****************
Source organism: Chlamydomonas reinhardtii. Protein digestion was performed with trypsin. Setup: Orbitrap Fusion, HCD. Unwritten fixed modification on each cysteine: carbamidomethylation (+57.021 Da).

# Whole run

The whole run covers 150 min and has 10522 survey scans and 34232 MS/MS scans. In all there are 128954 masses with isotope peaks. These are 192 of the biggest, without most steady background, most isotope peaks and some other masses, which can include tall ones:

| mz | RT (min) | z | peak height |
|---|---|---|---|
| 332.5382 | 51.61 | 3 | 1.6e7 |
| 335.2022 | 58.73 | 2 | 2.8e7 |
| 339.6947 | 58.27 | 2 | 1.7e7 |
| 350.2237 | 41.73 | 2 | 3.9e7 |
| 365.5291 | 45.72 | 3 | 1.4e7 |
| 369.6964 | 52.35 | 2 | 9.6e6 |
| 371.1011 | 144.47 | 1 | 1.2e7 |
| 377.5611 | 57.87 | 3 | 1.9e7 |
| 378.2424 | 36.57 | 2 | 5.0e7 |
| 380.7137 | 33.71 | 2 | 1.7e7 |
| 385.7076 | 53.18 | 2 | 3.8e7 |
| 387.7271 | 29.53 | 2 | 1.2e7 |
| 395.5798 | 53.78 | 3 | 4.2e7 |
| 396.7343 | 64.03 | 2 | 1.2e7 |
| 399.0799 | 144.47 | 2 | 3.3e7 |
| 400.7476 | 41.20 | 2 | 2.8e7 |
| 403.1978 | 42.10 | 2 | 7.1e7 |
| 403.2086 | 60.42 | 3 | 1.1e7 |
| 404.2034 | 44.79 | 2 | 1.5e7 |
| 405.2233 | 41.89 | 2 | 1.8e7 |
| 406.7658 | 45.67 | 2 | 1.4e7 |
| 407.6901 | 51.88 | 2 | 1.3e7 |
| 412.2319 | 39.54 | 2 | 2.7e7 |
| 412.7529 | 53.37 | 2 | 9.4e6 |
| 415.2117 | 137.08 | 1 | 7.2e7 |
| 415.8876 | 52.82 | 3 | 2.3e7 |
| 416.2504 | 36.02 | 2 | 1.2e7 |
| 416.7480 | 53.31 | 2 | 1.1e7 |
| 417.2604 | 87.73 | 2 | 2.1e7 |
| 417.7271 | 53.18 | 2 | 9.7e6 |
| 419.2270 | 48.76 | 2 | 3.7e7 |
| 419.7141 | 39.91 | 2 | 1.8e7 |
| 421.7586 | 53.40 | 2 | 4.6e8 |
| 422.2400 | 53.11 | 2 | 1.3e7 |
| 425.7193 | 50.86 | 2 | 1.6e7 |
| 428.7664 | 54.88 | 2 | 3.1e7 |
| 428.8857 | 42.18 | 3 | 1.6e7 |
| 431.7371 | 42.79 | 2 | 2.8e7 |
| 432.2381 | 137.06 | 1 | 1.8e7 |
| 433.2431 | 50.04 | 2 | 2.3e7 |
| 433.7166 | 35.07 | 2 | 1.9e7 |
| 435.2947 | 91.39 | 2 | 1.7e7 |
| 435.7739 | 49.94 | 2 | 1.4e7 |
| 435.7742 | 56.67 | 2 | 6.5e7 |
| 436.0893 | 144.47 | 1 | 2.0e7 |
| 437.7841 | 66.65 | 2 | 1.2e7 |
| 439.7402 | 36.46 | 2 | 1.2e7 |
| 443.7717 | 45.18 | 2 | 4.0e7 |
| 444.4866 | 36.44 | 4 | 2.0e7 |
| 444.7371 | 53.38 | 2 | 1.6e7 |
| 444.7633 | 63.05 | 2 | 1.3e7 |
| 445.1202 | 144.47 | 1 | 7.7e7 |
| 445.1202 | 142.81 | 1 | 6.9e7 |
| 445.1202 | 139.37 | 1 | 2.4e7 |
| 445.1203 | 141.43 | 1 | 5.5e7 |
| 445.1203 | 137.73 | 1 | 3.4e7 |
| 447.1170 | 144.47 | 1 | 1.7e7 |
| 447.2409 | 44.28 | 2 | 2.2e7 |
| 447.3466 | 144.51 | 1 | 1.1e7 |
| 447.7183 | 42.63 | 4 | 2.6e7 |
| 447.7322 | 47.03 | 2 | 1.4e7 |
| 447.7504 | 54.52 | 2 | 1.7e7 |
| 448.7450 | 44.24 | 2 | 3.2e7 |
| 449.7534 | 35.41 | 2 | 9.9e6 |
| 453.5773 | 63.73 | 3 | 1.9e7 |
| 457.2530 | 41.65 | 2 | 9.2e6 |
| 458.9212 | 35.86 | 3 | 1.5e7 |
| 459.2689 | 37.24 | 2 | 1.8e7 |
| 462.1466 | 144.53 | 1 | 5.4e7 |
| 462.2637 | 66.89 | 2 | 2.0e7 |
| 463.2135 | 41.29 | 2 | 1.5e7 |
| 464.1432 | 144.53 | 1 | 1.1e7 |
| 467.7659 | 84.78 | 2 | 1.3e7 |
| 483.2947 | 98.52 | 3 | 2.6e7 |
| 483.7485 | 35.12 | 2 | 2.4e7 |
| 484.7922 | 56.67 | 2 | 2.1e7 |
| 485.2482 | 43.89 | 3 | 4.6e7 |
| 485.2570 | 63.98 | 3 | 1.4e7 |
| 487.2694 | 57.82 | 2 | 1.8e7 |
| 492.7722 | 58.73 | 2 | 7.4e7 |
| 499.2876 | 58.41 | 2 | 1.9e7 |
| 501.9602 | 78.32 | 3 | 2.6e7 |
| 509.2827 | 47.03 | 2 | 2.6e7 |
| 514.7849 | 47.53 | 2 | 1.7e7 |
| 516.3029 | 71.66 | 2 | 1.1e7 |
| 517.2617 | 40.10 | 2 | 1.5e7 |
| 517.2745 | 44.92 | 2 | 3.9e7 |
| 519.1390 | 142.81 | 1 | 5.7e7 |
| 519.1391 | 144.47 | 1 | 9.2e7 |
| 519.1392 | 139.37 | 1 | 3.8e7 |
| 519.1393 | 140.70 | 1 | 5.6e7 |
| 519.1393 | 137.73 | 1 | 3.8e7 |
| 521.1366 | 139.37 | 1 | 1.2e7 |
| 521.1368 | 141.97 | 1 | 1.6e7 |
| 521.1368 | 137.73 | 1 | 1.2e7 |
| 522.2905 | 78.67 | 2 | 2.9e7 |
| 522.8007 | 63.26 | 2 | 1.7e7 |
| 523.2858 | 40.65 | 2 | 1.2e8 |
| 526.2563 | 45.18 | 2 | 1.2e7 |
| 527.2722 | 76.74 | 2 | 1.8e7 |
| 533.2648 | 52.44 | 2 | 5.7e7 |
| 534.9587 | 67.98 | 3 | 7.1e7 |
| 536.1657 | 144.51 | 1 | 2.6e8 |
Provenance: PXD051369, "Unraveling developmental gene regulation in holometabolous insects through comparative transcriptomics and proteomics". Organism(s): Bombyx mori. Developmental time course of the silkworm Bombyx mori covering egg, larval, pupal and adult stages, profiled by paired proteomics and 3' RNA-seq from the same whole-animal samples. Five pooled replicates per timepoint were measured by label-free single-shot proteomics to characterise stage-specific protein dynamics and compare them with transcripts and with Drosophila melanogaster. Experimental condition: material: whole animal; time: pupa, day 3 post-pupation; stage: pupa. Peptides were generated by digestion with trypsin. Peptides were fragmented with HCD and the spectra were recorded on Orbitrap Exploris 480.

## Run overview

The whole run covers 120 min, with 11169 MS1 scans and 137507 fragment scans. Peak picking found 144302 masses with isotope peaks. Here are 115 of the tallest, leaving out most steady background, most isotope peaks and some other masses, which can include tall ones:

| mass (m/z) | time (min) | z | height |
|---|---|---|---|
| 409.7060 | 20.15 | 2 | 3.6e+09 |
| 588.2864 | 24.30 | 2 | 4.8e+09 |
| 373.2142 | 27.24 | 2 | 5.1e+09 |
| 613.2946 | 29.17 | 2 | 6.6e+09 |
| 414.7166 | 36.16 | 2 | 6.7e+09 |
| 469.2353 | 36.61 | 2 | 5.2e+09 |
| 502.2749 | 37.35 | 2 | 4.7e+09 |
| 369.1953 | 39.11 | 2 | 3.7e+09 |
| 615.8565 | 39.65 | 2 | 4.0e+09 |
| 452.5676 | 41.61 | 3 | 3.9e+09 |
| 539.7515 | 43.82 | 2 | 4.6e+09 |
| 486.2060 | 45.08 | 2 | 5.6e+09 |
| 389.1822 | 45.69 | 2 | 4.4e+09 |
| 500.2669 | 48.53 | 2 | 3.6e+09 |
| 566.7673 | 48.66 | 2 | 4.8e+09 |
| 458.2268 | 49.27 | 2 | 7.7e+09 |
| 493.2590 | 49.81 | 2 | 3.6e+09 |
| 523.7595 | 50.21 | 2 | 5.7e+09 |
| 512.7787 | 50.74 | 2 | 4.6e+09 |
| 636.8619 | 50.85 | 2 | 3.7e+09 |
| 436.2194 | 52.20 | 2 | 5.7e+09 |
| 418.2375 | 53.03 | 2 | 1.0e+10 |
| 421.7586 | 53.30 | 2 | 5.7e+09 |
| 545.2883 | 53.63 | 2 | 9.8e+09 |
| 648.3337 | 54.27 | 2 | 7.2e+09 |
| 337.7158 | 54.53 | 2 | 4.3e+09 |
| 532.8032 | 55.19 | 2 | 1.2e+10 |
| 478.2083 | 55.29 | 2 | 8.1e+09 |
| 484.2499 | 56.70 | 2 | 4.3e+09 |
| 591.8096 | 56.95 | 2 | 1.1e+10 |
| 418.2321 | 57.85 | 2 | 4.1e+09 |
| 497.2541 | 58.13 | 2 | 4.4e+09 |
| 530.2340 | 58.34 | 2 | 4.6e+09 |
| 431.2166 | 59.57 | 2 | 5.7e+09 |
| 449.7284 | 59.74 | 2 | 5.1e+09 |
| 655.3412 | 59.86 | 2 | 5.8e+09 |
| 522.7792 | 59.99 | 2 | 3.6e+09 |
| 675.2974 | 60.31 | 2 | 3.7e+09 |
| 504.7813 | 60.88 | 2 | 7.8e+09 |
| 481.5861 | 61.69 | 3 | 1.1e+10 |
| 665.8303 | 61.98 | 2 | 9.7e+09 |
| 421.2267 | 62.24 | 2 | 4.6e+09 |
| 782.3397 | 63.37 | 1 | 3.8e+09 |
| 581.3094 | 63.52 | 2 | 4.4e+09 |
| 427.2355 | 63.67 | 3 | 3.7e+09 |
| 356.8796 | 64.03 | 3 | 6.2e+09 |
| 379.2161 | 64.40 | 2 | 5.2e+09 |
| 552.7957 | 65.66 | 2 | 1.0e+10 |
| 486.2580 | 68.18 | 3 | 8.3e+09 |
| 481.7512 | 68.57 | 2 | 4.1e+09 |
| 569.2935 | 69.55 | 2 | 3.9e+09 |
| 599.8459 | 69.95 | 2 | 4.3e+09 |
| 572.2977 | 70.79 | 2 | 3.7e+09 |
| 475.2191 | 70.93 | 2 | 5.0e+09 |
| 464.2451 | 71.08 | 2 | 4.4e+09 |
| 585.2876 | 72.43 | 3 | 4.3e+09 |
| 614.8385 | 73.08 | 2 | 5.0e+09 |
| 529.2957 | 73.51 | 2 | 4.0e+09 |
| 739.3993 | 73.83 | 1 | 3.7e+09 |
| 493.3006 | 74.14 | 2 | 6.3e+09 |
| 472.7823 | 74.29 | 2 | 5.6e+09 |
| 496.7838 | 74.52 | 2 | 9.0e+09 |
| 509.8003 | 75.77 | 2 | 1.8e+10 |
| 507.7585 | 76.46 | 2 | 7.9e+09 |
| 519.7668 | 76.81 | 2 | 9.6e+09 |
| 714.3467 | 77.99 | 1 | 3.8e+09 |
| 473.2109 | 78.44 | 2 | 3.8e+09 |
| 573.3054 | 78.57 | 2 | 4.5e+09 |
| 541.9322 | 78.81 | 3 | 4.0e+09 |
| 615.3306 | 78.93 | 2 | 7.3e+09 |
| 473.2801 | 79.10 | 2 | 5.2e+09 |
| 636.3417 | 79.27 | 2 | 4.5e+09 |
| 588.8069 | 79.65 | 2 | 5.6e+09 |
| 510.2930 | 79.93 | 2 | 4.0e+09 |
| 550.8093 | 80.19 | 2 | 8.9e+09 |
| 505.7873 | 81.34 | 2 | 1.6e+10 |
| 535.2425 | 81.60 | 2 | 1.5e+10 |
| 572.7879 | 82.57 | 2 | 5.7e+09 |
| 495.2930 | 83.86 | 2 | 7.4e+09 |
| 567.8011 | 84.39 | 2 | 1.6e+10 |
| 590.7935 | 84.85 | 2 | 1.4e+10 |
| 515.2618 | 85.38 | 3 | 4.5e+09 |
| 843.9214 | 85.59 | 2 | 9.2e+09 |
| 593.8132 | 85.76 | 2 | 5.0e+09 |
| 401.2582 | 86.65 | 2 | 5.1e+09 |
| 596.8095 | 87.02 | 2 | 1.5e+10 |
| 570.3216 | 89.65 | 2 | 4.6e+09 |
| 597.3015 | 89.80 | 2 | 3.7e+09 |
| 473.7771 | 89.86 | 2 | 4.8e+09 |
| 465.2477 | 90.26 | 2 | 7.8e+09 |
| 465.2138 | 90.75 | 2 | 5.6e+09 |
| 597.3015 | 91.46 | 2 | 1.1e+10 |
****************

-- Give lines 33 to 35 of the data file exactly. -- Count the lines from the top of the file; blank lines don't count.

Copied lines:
| 416.7480 | 53.31 | 2 | 1.1e7 |
| 417.2604 | 87.73 | 2 | 2.1e7 |
| 417.7271 | 53.18 | 2 | 9.7e6 |